Yamani Says Marathon Oil Talks In Jeopardy
Oct. 17, 1986
GENEVA (AP) _ Dominant OPEC oil producer Saudi Arabia clashed with cartel partners Friday over finding a common strategy for limiting oil supplies and raising prices.
Outside oil-industry analysts have said that if the Organization of Petroleum Exporting Countries fails to devise a secure, longstanding strategy for restraining output, a worldwide oversupply will likely force prices down.
Ahmed Zaki Yamani, the Saudi oil minister, told reporters the OPEC meeting, in its 12th day, had reached a ''difficult stage.'' He commonly uses that expression to signal a major conflict in OPEC negotiations.
The deliberations were adjourned until Saturday afternoon, and Libyan Oil Minister Fawzi Shakshuki said the officials had made ''good progress.'' He and other ministers declined to provide details.
Yamani, whose country produces the largest share of OPEC oil, emerged briefly from the talks in a Geneva hotel during a lunchtime break and spoke with reporters for the first time since the conference opened Oct. 6.
Asked whether he was willing to accept an extension of OPEC's current accord on production controls - as favored by a majority of the members - the Saudi minister said, ''We are not here for an extension.''
Other members have argued that by extending the current accord, due to expire Oct. 31, OPEC would gain more time to complete negotiations on a permanent agreement.
OPEC's current accord, which took effect Sept. 1 and halted a steep decline in world oil prices, limits the production of each member except Iraq. Saudi Arabia and Kuwait are eager to replace it with a new, ironclad agreement that would give them bigger shares of OPEC's total production.
Belkacem Nabi, oil minister of Algeria, said an extension of the current accord had been proposed in Friday's opening session. He said this was the central focus of the cartel's deliberations.
Yamani did not reject an eventual agreement to extend the interim accord, but stressed that Saudi Arabia would continue to insist that an agreement be reached on a permanent system.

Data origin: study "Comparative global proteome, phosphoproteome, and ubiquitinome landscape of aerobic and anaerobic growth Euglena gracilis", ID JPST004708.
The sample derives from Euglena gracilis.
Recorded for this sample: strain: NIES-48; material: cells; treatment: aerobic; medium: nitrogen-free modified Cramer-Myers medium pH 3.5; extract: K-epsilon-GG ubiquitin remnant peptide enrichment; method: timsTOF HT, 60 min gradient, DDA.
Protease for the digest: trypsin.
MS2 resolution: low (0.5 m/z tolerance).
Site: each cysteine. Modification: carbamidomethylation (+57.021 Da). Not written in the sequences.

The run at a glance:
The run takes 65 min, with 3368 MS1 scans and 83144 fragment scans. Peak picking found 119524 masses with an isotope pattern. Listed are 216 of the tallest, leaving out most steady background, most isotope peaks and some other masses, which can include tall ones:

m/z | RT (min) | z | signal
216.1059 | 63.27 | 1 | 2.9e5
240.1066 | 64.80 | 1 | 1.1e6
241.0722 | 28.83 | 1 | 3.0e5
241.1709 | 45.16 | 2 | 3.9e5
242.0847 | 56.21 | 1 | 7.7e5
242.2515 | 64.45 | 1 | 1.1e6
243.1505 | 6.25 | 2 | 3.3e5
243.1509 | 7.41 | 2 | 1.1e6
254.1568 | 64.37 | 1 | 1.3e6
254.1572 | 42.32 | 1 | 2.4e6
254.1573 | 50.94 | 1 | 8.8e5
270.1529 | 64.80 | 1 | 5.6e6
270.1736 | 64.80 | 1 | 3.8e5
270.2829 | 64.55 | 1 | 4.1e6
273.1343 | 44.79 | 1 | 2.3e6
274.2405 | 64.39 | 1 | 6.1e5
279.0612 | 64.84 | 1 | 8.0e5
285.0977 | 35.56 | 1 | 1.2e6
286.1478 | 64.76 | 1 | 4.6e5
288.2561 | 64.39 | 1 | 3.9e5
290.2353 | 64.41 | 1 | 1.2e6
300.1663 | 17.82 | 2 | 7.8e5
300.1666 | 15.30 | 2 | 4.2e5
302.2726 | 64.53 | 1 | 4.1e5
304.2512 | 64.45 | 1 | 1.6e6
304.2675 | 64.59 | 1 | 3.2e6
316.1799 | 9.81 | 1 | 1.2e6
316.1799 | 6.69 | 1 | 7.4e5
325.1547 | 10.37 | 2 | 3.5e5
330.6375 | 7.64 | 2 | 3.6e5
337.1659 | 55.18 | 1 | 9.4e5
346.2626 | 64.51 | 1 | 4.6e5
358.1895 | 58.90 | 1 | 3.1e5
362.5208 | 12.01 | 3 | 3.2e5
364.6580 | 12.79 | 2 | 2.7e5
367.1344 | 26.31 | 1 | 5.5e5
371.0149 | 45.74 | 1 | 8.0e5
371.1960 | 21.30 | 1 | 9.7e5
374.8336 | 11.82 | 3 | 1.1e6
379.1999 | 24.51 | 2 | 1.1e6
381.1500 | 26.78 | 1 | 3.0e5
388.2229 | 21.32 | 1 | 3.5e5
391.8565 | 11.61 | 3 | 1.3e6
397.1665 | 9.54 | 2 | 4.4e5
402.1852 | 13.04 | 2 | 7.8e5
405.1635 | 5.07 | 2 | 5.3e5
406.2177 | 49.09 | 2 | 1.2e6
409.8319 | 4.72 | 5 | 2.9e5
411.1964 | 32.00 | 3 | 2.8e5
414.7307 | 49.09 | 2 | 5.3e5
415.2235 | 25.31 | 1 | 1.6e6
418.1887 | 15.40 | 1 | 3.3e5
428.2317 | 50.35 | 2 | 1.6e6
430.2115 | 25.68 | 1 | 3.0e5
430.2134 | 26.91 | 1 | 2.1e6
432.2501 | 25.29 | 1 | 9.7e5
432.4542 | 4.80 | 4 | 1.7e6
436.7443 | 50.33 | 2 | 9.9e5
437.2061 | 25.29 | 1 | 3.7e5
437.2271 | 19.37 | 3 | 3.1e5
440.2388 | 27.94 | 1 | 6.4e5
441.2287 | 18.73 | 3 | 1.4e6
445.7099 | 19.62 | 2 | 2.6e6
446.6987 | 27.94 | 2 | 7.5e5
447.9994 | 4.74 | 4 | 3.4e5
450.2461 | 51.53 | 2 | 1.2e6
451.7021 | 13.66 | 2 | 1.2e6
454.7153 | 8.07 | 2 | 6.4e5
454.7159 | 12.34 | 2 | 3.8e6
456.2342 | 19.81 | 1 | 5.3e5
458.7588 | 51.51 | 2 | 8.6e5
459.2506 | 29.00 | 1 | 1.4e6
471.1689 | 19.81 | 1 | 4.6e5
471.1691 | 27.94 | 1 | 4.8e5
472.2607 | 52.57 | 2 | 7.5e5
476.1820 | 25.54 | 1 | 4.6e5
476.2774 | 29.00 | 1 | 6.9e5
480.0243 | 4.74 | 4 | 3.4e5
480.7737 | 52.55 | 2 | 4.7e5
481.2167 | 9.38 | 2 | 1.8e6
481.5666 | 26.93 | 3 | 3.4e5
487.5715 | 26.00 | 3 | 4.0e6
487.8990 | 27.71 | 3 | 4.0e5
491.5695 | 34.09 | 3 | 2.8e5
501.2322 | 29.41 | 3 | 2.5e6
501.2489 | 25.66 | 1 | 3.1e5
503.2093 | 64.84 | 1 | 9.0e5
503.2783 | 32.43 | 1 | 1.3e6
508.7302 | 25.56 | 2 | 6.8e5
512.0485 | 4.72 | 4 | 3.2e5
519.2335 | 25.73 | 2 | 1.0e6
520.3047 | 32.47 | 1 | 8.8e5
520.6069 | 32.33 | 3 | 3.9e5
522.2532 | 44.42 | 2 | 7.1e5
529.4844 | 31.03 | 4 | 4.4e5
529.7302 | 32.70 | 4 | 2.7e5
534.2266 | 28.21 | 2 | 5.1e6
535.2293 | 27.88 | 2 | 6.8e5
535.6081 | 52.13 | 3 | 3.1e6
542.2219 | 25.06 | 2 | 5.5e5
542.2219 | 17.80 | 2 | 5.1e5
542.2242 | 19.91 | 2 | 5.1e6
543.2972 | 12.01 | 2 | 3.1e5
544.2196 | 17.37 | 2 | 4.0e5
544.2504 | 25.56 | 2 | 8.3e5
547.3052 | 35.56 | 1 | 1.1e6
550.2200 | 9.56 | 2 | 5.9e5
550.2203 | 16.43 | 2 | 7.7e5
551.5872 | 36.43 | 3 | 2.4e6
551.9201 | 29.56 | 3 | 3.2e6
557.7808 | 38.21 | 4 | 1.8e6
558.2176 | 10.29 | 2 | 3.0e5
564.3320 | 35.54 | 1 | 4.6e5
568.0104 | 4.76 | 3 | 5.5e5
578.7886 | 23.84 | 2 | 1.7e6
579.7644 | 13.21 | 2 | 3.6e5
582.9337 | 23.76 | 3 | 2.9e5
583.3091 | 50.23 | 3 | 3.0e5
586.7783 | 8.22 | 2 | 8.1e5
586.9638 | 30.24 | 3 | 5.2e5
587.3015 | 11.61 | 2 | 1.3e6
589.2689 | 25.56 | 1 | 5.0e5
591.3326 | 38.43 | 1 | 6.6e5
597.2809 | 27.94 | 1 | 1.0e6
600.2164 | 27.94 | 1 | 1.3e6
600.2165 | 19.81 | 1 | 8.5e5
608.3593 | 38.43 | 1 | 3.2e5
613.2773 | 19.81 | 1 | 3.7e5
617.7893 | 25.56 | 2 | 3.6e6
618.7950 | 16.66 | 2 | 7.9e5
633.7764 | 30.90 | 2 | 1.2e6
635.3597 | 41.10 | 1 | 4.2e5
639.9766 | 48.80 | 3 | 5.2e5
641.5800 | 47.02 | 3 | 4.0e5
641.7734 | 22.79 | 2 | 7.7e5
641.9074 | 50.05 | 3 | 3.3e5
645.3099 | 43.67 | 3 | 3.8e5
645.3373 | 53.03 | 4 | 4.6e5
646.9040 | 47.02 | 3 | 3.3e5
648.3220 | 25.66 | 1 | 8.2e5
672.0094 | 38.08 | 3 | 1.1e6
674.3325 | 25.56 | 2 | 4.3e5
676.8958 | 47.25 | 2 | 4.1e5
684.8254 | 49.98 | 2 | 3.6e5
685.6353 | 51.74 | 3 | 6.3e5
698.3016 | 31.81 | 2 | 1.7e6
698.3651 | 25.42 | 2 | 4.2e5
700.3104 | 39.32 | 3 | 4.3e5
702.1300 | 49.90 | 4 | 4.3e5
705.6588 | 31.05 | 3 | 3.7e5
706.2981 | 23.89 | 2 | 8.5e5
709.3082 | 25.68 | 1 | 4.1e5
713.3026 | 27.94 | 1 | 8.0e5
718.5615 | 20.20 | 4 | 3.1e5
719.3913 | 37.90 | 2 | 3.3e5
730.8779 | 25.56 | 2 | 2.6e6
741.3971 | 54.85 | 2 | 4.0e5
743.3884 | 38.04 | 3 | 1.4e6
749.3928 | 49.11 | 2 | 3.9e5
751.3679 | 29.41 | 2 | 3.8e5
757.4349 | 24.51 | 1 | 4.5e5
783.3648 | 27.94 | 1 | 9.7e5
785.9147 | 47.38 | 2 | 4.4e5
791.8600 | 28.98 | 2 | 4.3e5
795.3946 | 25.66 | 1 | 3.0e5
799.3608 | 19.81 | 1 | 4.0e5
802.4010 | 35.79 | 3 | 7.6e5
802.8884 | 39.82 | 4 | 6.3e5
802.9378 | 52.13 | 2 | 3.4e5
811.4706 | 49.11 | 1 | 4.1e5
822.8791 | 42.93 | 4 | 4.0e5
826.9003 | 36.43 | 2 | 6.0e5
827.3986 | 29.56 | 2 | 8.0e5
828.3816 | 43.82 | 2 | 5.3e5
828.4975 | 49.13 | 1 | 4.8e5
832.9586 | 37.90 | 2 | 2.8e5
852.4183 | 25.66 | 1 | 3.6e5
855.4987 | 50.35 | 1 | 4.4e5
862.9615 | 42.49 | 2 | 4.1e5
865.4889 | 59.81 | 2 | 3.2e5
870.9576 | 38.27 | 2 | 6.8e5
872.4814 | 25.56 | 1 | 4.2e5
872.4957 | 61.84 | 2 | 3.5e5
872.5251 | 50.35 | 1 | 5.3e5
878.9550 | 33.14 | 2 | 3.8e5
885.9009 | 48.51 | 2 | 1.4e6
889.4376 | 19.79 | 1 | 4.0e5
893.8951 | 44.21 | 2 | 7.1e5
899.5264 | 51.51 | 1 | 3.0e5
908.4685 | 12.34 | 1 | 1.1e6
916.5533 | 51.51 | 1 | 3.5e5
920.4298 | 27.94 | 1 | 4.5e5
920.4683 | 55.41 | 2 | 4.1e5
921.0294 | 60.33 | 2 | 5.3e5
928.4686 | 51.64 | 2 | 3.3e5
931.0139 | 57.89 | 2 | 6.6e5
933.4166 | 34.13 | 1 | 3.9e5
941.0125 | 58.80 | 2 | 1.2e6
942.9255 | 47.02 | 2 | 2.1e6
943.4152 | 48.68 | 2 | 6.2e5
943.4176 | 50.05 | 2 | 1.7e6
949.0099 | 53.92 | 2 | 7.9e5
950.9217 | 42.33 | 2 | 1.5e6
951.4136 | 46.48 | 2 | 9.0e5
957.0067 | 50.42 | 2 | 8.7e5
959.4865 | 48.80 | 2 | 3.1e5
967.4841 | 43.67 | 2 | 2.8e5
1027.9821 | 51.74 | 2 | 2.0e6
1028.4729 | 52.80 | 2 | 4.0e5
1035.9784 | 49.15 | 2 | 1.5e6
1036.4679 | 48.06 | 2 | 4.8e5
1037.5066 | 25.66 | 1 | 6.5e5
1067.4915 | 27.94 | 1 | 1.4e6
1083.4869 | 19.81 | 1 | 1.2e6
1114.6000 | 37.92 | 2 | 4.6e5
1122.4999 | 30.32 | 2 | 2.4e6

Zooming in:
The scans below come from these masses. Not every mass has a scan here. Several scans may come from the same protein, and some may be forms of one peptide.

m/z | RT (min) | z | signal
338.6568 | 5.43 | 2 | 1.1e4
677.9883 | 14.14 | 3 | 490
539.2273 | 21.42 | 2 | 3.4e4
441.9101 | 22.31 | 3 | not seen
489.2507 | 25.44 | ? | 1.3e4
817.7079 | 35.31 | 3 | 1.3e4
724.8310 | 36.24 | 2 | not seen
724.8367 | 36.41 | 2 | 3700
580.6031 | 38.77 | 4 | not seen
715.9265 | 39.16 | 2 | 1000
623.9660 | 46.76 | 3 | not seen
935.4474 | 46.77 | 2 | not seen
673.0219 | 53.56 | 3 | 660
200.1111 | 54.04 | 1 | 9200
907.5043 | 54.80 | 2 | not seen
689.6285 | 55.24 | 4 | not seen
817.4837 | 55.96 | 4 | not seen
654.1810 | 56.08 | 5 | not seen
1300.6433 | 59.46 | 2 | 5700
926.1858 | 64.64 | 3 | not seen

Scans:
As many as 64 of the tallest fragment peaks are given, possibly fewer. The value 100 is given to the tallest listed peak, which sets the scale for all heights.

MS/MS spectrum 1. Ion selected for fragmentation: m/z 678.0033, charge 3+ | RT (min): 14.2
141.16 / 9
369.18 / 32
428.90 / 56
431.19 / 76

''We are here to reach something constructive, not a rollover (of the interim arrangement),'' he said.
Nabi and other ministers have said that by continuing its marathon meeting - already among the lengthiest in the 26-year history of the cartel - OPEC was heightening the risks of a new price decline.
Oil futures prices on the New York Mercantile Exchange rose in heavy trading Friday. Futures prices for immediate delivery of West Texas Intermediate, the main U.S. crude, jumped 25 cents a barrel, to $14.78.
Oil prices were at summertime lows of less than $10 a barrel shortly before OPEC announced its temporary agreement on production controls Aug. 5.
Stephen Smith, an oil analyst at Data Resources Inc. in Lexington, Mass., said oil prices would be likely to fall to $10 or less if OPEC's meeting ended with no agreements.
OPEC had spent the first 11 days of its conference squabbling over how to construct a formula for calculating individual production quotas. The idea was to base the quotas on a mixture of statistical references such as national oil reserves, population size and certain economic needs.
Nabi said Friday that the ministers had been unable to agree on this formula and had instructed OPEC's technical advisers to study the question further.
On Thursday, OPEC President Rilwanu Lukman had told reporters that the ministers had tentatively defined the elements of the formula, but obstacles to a final agreement remained.
Lukman had indicated that if the ministers could at least agree on the outlines of this formula, they might suspend discussions until their regularly scheduled December meeting. In the meantime, a slightly revised version of the current accord would be kept in force in order to avert a price drop.